It used to be, when the world was not much younger, priceless meant of incalculable value or beyond price; of things removed from the monetary realm, of things intemporal.
Priceless objects were bought and sold, of course. But the amounts exchanged in these sales were beside the point; they represented circumstance not cash value. The use of money was only one of many factors facilitating transfer of ownership, transactions which were necessary because of the transience of corporeal existence. Understand: the objects themselves were not thought to be transient. They were eternal. They were beautiful.
You once could not put a price on art. Now you must. Except in the rarest of works, all historical—those behind glass walls and fronted by armed men—price is now the only means of judging “quality.” Priceless now implies that which would not fetch money of sufficient size to warrant a press release.
Thus we hear stories like the one about the hapless charwoman at the Ostwall Museum in Germany who gave a good scrubbing to Martin Kippenberger’s “installation” of art called “When the Roof Begins to Leak.”
The woman came across what looked like an object set aside for the rubbish pile. The pile had a bucket to catch leaks under it which the charwoman noticed was water stained. So she cleaned it.
The headline at the Washington Post, a prototypical example, read, “$1.1 million sculpture damaged by cleaning woman in German museum.”
Every report mentioned money. They had to. There was no other way to draw attention to the enormity of the event except to say it was costly. If the charwoman had accidentally scoured the smile off the Mona Lisa, the world would know that a treasure beyond value was lost. But at Ostwall nothing of permanence was lost; news reports were necessarily no different than those announcing a dip in the stock market.
The art elite, it’s true, would have known something horrific had occurred just by hearing that a work by Kippenberger was damaged. But that’s because those who follow the art world would have known what the New York Times said of the man when he died, that he was “one of the most talented German artists of his generation”.
In making that judgment, the Times must have had in mind such path-breaking works like Kippenberger’s “1 meter high scuplture of a crucified frog, titled ‘Feet First‘.”
But never mind. What is clear is that except for a minority of people who have been told to think differently (and thus do so), comparing Kippenberger’s art in the state prior to and after it was mistakenly cleaned would not have provided sufficient evidence to conclude something untoward had occurred.
The work was certainly not rendered less beautiful by its scrubbing. If anything, it was made more beautiful. But it was never beautiful nor was it meant to be. And when was the last time you heard a work of art created within the last half century as beautiful anyway?
No: cost and cost alone is the only measure meaningful to the modern art elite. Works of art are valued because they sell for large amounts and it is large amounts that create the value of the art. Similarly, the talent of an artist is gauged by the amount his work fetches: the larger the amounts the better and more respected the artist, and therefore the more valuable (in an emotional sense) his art. It is a perfect circle, a continuous tulip-bulb bubble, entirely detached from any external measures of goodness.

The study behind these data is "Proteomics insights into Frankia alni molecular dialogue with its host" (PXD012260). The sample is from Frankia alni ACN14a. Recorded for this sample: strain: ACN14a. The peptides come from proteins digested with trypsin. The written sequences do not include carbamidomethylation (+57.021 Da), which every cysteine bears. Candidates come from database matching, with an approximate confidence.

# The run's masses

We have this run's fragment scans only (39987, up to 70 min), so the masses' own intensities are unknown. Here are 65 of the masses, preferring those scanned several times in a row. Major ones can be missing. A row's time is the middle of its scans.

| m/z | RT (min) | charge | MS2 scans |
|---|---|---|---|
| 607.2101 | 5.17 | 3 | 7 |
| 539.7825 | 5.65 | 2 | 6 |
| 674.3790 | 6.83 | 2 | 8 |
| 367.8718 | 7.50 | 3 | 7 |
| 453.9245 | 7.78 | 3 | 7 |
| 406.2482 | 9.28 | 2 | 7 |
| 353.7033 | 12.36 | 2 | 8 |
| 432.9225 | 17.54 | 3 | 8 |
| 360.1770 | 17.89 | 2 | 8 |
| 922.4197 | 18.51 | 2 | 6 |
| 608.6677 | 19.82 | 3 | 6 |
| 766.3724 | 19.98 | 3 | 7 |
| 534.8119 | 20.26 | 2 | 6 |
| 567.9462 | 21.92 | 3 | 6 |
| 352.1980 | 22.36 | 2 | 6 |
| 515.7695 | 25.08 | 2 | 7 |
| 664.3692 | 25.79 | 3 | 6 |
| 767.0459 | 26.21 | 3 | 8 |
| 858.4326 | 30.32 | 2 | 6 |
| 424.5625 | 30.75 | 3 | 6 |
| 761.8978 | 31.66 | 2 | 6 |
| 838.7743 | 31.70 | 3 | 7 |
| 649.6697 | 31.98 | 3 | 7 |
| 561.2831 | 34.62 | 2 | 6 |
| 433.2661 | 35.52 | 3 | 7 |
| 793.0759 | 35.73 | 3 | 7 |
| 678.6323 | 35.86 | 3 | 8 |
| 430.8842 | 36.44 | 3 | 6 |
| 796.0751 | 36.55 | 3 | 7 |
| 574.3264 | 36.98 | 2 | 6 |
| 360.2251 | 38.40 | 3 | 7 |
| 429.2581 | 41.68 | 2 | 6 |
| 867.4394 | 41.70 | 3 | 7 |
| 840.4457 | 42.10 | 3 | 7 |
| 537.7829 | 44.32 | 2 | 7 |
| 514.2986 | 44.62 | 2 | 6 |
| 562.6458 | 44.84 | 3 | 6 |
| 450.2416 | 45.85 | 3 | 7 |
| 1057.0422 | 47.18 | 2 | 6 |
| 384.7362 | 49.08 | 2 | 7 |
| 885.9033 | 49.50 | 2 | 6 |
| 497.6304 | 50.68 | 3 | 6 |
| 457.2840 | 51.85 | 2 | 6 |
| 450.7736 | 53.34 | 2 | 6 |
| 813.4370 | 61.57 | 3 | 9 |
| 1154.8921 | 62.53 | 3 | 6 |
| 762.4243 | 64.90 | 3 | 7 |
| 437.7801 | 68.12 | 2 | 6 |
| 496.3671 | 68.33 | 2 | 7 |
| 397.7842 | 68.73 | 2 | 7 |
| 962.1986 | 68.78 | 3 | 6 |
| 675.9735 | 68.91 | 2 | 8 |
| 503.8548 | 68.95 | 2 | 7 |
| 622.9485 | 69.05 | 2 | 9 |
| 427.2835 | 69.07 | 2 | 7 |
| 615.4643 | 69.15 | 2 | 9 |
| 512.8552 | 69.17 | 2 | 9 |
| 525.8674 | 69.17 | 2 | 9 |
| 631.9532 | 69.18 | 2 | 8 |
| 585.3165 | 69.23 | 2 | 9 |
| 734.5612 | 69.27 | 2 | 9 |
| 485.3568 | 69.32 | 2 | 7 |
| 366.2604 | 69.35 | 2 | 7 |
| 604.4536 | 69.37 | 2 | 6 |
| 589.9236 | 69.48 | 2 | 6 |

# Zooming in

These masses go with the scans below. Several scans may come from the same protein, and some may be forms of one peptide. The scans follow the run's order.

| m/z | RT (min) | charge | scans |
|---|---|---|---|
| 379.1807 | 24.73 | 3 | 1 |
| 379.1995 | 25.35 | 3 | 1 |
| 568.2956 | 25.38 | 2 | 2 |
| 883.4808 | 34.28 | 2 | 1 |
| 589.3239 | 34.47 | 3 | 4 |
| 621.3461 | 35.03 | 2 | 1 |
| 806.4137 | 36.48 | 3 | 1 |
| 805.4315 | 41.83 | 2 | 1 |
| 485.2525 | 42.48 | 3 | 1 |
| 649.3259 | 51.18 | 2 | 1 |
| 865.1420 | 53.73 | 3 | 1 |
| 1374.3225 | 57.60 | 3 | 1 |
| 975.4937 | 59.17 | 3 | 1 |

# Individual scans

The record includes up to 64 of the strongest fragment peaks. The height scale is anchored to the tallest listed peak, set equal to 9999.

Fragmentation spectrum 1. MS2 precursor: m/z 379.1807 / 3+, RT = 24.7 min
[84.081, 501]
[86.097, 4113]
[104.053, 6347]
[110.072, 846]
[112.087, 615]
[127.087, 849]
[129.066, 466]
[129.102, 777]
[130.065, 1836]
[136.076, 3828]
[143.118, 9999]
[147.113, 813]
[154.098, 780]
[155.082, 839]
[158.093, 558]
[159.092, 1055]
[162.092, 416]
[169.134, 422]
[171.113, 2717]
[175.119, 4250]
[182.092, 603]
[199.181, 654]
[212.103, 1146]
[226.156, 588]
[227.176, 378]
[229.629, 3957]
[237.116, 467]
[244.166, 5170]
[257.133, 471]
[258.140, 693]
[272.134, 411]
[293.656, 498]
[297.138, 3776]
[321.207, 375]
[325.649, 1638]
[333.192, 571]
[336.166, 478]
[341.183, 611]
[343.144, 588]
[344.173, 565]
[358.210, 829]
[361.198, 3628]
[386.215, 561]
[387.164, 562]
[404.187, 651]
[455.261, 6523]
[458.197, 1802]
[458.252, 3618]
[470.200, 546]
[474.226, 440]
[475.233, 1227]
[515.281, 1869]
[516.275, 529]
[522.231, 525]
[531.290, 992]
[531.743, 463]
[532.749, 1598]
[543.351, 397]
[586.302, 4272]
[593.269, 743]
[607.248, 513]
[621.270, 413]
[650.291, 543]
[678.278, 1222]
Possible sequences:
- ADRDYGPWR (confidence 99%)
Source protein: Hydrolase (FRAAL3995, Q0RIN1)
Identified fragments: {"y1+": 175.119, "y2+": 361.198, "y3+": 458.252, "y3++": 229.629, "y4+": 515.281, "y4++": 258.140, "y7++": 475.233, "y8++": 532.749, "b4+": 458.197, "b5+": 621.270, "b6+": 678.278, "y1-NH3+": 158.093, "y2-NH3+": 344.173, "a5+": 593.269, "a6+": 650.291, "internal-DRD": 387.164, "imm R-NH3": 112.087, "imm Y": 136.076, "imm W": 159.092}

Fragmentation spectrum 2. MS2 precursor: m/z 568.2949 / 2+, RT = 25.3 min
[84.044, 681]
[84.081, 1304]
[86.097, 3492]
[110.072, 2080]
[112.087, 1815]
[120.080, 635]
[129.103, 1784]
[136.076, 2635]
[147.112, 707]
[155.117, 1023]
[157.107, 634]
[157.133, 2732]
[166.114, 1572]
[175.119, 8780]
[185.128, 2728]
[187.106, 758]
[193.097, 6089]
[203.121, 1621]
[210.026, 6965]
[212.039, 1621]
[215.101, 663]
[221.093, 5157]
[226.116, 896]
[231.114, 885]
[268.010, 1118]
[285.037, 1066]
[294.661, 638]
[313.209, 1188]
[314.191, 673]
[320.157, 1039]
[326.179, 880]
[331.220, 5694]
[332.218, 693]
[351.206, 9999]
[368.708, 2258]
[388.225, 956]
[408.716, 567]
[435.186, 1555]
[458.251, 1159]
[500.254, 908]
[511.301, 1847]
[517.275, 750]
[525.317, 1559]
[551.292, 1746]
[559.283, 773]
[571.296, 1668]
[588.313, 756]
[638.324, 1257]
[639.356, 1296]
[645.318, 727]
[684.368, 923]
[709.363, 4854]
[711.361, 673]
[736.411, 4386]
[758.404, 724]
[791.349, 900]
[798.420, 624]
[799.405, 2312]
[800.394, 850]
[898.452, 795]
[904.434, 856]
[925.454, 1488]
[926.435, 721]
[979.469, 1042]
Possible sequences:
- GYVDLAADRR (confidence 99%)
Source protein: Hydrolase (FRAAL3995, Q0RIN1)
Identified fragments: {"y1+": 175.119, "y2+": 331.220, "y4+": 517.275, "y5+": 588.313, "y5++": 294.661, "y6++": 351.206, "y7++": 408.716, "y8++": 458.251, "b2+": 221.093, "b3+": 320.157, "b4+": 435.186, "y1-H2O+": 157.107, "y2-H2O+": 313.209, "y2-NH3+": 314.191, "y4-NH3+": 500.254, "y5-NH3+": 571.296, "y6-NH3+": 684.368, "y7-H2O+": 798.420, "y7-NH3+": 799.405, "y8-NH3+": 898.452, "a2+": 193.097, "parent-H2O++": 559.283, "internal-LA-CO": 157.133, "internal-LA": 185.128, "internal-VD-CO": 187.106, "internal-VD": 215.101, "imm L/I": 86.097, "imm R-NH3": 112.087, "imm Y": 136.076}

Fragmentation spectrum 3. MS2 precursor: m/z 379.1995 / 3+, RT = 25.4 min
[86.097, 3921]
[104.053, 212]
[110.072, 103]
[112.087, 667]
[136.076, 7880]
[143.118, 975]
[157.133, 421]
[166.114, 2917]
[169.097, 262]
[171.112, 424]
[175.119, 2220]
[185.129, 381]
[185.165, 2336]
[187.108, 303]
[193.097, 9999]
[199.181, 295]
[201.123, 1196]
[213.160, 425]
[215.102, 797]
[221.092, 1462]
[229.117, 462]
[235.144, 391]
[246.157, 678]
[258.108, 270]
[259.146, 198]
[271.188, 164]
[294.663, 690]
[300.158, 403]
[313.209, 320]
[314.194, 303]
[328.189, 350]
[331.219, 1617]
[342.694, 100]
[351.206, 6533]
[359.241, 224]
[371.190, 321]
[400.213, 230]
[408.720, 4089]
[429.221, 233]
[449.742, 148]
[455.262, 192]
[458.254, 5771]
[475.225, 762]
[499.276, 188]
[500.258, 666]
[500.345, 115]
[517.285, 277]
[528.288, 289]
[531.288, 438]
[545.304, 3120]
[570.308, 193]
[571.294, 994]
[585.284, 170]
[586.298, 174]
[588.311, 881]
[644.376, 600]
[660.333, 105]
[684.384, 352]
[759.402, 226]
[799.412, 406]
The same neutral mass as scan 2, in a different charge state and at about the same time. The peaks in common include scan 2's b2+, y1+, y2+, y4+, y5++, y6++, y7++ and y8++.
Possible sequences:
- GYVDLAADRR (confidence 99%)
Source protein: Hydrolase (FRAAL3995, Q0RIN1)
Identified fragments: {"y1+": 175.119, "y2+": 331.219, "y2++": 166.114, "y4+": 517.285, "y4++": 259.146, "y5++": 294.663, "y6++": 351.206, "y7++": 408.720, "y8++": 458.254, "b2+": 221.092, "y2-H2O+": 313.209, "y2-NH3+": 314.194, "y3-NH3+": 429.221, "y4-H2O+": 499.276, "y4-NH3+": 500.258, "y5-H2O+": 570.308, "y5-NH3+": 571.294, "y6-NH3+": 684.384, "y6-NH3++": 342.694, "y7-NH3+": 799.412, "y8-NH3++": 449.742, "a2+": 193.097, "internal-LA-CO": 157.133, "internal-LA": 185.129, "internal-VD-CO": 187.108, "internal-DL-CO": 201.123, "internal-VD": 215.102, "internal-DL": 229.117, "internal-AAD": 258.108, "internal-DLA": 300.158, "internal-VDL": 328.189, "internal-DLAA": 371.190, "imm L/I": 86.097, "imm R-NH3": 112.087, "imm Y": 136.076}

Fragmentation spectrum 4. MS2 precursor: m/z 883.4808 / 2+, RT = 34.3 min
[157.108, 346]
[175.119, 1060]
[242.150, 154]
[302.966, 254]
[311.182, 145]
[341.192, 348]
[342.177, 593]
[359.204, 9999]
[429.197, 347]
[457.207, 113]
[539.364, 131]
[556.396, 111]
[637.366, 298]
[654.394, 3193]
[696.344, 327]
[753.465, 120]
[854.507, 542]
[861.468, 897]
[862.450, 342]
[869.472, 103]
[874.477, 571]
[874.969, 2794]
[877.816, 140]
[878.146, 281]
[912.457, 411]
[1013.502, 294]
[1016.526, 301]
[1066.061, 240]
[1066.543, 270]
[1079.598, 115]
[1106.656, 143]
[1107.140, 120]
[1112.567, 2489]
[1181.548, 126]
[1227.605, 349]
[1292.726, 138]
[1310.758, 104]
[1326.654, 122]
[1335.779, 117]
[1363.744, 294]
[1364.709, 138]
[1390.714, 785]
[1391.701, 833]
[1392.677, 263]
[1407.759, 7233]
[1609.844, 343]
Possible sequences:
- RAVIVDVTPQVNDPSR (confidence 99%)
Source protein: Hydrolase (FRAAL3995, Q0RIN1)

This is why any comment on art by outsiders is dismissed as irrelevant, uneducated, and ignorant. The art elite laugh, and rightly so, at the Philistine who says of a modern work, “My kid sister could have painted that.” It is right that they laugh because your kid sister’s painting would not fetch an enormous price. Her work is, in the modern use of the word, priceless. (What propels the artist from anonymity to worthiness is a different question; it is not money, not initially.)
Take these two kid-sister paintings by two of “Britain’s most eminent artists.”
The first is by Sir (presumably, he slayed the dragons of conventionality to win this title) Howard Hodgkin and is called “Swimming.” The second is a joint effort by “Turner Prize winner Martin Creed and Bridget Riley.” It is called “Work No. 1273”, a number whose magnitude indicates the difficulty of creating such works.
We know these works are valuable because the artists who created them have fetched large amounts for their previous work. Therefore, by the modern theory of artistic goodness, these works are worthy, too. There is no other reason on Earth for discussing these works except in terms of money.
If Keats were alive today he would have to write: ‘Goodness is money, money goodness,’—that is all Ye know on earth, and all ye need to know.
UpdateReports are everywhere that Andreas Gursky’s dull photo has sold for $4.3 million at auction. Wired asked the right question: “Whatâ€™s so special about a picture of a river and some grass? What elevates that photo above so many others? And how did the price get so astronomically high?”
Their answer? “[I]t’s not uncommon for a Gursky to sell for millions of dollars.” Also: “Another factor appears to be the piece’s rarity.” No other reasons were given.
In other words, the photos are valuable because they sell for a lot. Just as was explained above.